Design Thinking in Preschool

Design Thinking in Preschool

Design thinking — a dynamic and fluid iterative approach to problem solving has captured the imagination of educators and kids alike with its emphasis on the intuitive creativity we all remember from childhood. I wondered if our tiniest students, preschoolers — the ultimate masters of intuition and imagination, are using their considerable creative talents in design thinking.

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Our tiniest students — preschoolers — use design thinking

 

I found an example of preschoolers solving design thinking challenges in “maker spaces” at Mountain View Elementary School in Longmont, Colorado.

The youngest Mountain View students are engaged in learning at the school’s new early childhood education wing, STEM Discovery, a place where learning science, technology engineering and math becomes engaging and fun. The 13,000-square-foot STEM wing has has a special playground and five early childhood rooms with maker space areas, including magnet walls, a Fibonacci sequence wall, a wind tunnel, and bins containing potential design thinking materials such as foam blocks and pipe cleaners.

“Preschool is naturally full of wonder. STEM is a perfect complement,” says Mountain View principal Jennifer Ryan.

Engaged learners

Engaged learners

A recent design challenge for preschoolers focused on the gingerbread man. Teachers read the children the classic story. In the end, the gingerbread man couldn’t run away and was eaten by his pursuers. The preschoolers did not just listen to the story. They also devised creative solutions to save the gingerbread man. The children came up with lots of ideas and built prototypes of boats using foam, tape, and clothespins. They then “tested” each boat in a tub of water. Could the boat float?  Could it carry the gingerbread man to sail to safety?

“[Preschoolers] can explore and investigate and find answers,” said preschool teacher Gabrielle Fuehrer. “It gets their little brains thinking. The kids love it.”

It may look on the surface that the little children are engaged in a typical preschool craft project. But in fact, they are beginning a powerful pathway of integrated learning. These preschoolers are actively applying crucial science and engineering principles, including buoyancy, density and gravity, with visual design when they build boats that allow the gingerbread man to escape.

Design thinking challenges for preschoolers introduce processes such as questioning, ideation and prototyping. The design thinking approach itself helps create a new type of educational culture where kids from the earliest ages are encouraged to take risks and try out their ideas.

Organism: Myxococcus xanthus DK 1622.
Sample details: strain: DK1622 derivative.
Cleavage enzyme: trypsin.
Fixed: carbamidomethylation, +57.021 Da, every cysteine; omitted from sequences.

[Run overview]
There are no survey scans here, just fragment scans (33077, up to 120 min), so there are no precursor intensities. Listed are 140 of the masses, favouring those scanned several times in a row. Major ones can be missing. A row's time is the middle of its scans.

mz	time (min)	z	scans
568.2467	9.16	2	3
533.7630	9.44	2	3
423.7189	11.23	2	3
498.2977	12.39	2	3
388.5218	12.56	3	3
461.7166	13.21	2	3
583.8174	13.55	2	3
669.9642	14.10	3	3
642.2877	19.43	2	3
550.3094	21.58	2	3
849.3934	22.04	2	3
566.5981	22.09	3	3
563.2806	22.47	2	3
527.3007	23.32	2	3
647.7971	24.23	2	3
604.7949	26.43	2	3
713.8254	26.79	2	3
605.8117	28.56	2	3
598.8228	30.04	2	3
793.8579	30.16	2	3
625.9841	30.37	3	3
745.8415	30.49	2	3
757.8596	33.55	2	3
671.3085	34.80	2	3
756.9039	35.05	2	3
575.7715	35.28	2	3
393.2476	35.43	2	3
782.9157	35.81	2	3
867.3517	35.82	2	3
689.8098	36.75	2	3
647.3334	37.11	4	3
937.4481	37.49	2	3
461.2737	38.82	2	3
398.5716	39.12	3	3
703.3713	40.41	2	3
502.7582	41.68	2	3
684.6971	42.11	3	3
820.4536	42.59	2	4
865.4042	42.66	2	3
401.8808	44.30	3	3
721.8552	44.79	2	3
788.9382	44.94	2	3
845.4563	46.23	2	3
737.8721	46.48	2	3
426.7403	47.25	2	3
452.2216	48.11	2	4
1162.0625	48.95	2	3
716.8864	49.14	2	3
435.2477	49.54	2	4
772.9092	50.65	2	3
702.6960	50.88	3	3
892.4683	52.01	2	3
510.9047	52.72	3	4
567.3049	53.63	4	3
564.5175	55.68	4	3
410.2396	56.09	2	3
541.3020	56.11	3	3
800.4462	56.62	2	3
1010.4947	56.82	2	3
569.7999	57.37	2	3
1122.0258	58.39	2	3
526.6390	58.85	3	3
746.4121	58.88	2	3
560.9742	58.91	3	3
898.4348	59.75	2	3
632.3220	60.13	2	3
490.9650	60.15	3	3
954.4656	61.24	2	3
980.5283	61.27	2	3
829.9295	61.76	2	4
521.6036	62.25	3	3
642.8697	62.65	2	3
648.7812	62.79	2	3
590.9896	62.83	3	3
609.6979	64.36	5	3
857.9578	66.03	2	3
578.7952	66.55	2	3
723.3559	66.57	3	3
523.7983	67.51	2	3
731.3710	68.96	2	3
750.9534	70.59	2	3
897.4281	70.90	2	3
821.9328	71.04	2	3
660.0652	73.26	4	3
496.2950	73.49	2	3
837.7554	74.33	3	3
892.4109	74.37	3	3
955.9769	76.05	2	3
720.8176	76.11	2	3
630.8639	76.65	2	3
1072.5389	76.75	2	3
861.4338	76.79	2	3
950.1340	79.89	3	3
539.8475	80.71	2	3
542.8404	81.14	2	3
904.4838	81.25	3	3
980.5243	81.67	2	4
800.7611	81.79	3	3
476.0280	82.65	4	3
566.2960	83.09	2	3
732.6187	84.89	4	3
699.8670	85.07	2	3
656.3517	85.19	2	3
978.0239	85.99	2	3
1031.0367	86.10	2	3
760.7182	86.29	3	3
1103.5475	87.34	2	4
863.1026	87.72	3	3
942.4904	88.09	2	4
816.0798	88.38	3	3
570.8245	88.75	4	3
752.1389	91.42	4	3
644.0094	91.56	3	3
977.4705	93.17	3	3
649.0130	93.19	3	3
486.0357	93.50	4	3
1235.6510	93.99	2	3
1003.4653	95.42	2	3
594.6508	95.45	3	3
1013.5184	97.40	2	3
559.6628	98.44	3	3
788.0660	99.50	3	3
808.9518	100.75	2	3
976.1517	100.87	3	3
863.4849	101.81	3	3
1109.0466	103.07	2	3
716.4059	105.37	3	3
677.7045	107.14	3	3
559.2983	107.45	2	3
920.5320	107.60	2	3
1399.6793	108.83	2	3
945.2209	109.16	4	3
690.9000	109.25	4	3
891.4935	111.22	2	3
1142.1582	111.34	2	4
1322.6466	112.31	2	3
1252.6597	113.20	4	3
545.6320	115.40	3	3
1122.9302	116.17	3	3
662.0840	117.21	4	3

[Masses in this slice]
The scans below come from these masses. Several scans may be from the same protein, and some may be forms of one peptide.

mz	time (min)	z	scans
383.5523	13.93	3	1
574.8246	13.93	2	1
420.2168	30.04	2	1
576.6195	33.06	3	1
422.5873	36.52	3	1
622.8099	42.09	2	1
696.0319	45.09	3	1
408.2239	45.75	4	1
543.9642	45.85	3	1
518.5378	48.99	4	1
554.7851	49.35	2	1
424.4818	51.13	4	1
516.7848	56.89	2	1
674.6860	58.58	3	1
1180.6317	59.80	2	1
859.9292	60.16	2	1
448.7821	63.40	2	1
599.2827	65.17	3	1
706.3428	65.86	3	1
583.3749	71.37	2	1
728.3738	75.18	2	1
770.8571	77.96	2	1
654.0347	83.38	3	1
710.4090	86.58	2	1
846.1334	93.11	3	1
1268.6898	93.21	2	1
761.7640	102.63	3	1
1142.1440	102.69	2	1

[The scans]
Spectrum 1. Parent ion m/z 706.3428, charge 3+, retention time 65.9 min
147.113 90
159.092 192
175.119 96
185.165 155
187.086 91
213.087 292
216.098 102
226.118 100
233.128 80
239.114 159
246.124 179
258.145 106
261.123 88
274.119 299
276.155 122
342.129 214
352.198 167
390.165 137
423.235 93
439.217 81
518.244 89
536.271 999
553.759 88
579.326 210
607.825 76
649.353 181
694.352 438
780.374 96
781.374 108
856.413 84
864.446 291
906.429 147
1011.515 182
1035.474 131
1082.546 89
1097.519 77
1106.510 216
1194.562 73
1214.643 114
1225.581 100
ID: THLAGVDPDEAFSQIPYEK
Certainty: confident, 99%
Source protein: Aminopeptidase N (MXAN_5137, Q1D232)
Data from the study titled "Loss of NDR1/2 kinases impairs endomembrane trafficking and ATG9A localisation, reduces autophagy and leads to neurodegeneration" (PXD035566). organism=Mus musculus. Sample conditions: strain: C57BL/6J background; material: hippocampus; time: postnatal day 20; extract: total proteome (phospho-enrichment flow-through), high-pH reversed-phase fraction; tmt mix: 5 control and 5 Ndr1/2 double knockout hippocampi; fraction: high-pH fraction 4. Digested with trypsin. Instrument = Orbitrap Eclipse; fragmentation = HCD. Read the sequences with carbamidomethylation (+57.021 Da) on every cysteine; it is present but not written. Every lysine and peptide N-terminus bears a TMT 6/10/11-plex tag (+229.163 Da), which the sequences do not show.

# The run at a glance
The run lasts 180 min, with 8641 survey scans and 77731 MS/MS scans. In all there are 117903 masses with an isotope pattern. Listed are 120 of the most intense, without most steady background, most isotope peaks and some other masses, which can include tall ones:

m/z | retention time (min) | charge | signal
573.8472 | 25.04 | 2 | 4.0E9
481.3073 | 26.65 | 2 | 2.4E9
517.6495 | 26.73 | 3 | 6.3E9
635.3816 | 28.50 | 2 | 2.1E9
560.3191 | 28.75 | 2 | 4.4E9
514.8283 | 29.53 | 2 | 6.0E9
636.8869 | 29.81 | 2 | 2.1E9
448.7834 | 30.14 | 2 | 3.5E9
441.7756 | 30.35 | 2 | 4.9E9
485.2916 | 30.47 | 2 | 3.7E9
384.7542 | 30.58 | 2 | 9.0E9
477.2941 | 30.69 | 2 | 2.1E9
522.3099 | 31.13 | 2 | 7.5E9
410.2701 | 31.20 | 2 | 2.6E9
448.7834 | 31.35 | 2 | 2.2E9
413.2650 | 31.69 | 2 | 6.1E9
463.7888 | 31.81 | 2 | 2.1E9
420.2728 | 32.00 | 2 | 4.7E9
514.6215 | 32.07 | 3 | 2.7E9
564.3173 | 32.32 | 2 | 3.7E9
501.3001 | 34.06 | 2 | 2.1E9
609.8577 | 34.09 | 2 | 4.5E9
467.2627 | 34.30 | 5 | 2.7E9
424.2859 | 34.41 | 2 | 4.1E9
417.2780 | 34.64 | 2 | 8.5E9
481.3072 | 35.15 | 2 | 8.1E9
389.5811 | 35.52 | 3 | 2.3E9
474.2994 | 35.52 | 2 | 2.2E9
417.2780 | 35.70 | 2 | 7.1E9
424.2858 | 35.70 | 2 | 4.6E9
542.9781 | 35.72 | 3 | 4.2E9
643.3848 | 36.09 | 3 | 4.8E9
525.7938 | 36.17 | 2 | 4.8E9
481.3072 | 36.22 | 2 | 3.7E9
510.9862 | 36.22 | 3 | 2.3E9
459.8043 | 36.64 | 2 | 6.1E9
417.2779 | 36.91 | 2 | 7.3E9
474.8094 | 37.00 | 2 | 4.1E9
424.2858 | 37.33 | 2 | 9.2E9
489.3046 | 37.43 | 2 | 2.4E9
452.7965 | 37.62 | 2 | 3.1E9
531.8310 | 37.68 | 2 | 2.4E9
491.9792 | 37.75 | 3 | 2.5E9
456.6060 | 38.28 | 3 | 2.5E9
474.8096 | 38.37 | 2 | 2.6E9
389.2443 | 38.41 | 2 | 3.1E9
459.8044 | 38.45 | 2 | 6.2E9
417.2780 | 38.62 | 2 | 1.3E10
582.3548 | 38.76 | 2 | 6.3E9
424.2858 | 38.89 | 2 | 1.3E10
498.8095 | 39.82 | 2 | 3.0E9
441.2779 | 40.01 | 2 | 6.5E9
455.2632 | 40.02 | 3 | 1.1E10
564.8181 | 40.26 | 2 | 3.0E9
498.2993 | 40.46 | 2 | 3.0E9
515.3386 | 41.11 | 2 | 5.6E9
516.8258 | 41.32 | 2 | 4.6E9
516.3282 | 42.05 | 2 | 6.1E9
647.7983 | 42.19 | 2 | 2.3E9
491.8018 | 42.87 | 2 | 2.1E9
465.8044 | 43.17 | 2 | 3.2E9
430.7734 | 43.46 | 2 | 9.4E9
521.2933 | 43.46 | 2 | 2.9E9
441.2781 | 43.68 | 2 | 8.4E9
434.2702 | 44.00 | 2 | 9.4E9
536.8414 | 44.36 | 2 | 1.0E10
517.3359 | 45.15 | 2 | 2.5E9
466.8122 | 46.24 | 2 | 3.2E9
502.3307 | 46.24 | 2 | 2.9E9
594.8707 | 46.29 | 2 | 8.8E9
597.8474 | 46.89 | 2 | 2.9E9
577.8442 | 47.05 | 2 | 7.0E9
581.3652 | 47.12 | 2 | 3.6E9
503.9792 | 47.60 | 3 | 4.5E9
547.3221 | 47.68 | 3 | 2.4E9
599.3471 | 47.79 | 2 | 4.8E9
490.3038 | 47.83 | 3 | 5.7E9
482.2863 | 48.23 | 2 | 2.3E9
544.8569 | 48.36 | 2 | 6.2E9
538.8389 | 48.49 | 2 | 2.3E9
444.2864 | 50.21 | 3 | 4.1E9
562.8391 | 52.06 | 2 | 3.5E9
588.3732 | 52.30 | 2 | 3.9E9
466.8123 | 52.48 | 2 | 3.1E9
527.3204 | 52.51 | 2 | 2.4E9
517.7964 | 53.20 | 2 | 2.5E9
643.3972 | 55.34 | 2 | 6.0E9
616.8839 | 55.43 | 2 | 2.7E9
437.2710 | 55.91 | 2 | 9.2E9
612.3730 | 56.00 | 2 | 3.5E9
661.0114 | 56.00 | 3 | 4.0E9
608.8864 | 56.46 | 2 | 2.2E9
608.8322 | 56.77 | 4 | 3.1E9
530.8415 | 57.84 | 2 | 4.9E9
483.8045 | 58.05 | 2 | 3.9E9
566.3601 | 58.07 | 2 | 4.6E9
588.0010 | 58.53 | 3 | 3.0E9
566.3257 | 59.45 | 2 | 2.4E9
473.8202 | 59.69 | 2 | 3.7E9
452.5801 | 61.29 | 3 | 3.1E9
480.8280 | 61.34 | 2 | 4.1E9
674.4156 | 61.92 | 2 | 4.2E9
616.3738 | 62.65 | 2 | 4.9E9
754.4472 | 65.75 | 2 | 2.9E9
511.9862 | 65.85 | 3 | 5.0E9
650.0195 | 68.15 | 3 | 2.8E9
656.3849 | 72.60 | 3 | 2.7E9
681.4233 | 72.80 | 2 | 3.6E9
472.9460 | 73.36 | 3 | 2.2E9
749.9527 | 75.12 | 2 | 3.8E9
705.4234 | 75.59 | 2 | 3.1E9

If you create a fearless culture (or as fearless as human nature will allow), people will be much less hesitant to explore new ideas. — Ed Catmull, CEO of Pixar and author of  Creativity, Inc.

But creating a new educational culture is not just kid stuff. It is also crucial for teachers and administrators. Adults need the time to take risks as they explore new ideas that test their assumptions about curriculum delivery. By experimenting with design thinking, educators have an opportunity to challenge conventional didactic thinking and traditional pedagogical methods. Instead of delivering a curriculum to kids, educators can actually involve even the youngest children in their active learning with a built-in feedback loop.

Author

Karen Collias

<p>My name is Karen Collias and I founded Knowledge Without Borders™ to infuse creativity and innovation into the most salient educational issues affecting contemporary society. I attribute my enthusiasm to cross the borders of traditional knowledge domains to the multi-disciplinary nature of my education and professional experience. The first in my family to go to college, I have a Ph.D. from Columbia University in political science with a specialization in comparative educational systems. My professional experience includes teaching at Princeton University, serving as deputy director of the Smithsonian Institution’s Science Education Center, policy analyst at the U.S. Department of State, and an editor at USA TODAY. Current research interests are first generation college students and innovations in STEM education.</p>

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Comments

  • Magic Years January 14, at 03:30

    Thank you for sharing this post. We are using Design Thinking in our early years and primary grades. The first few Design Thinking groups had some hic-ups, but now teachers and students are much more confident and find it a very powerful tool and learning experience.

    Reply
    • Karen Collias January 16, at 14:56

      Thanks for the comment... Keep me informed of your progress in using design thinking.

      Reply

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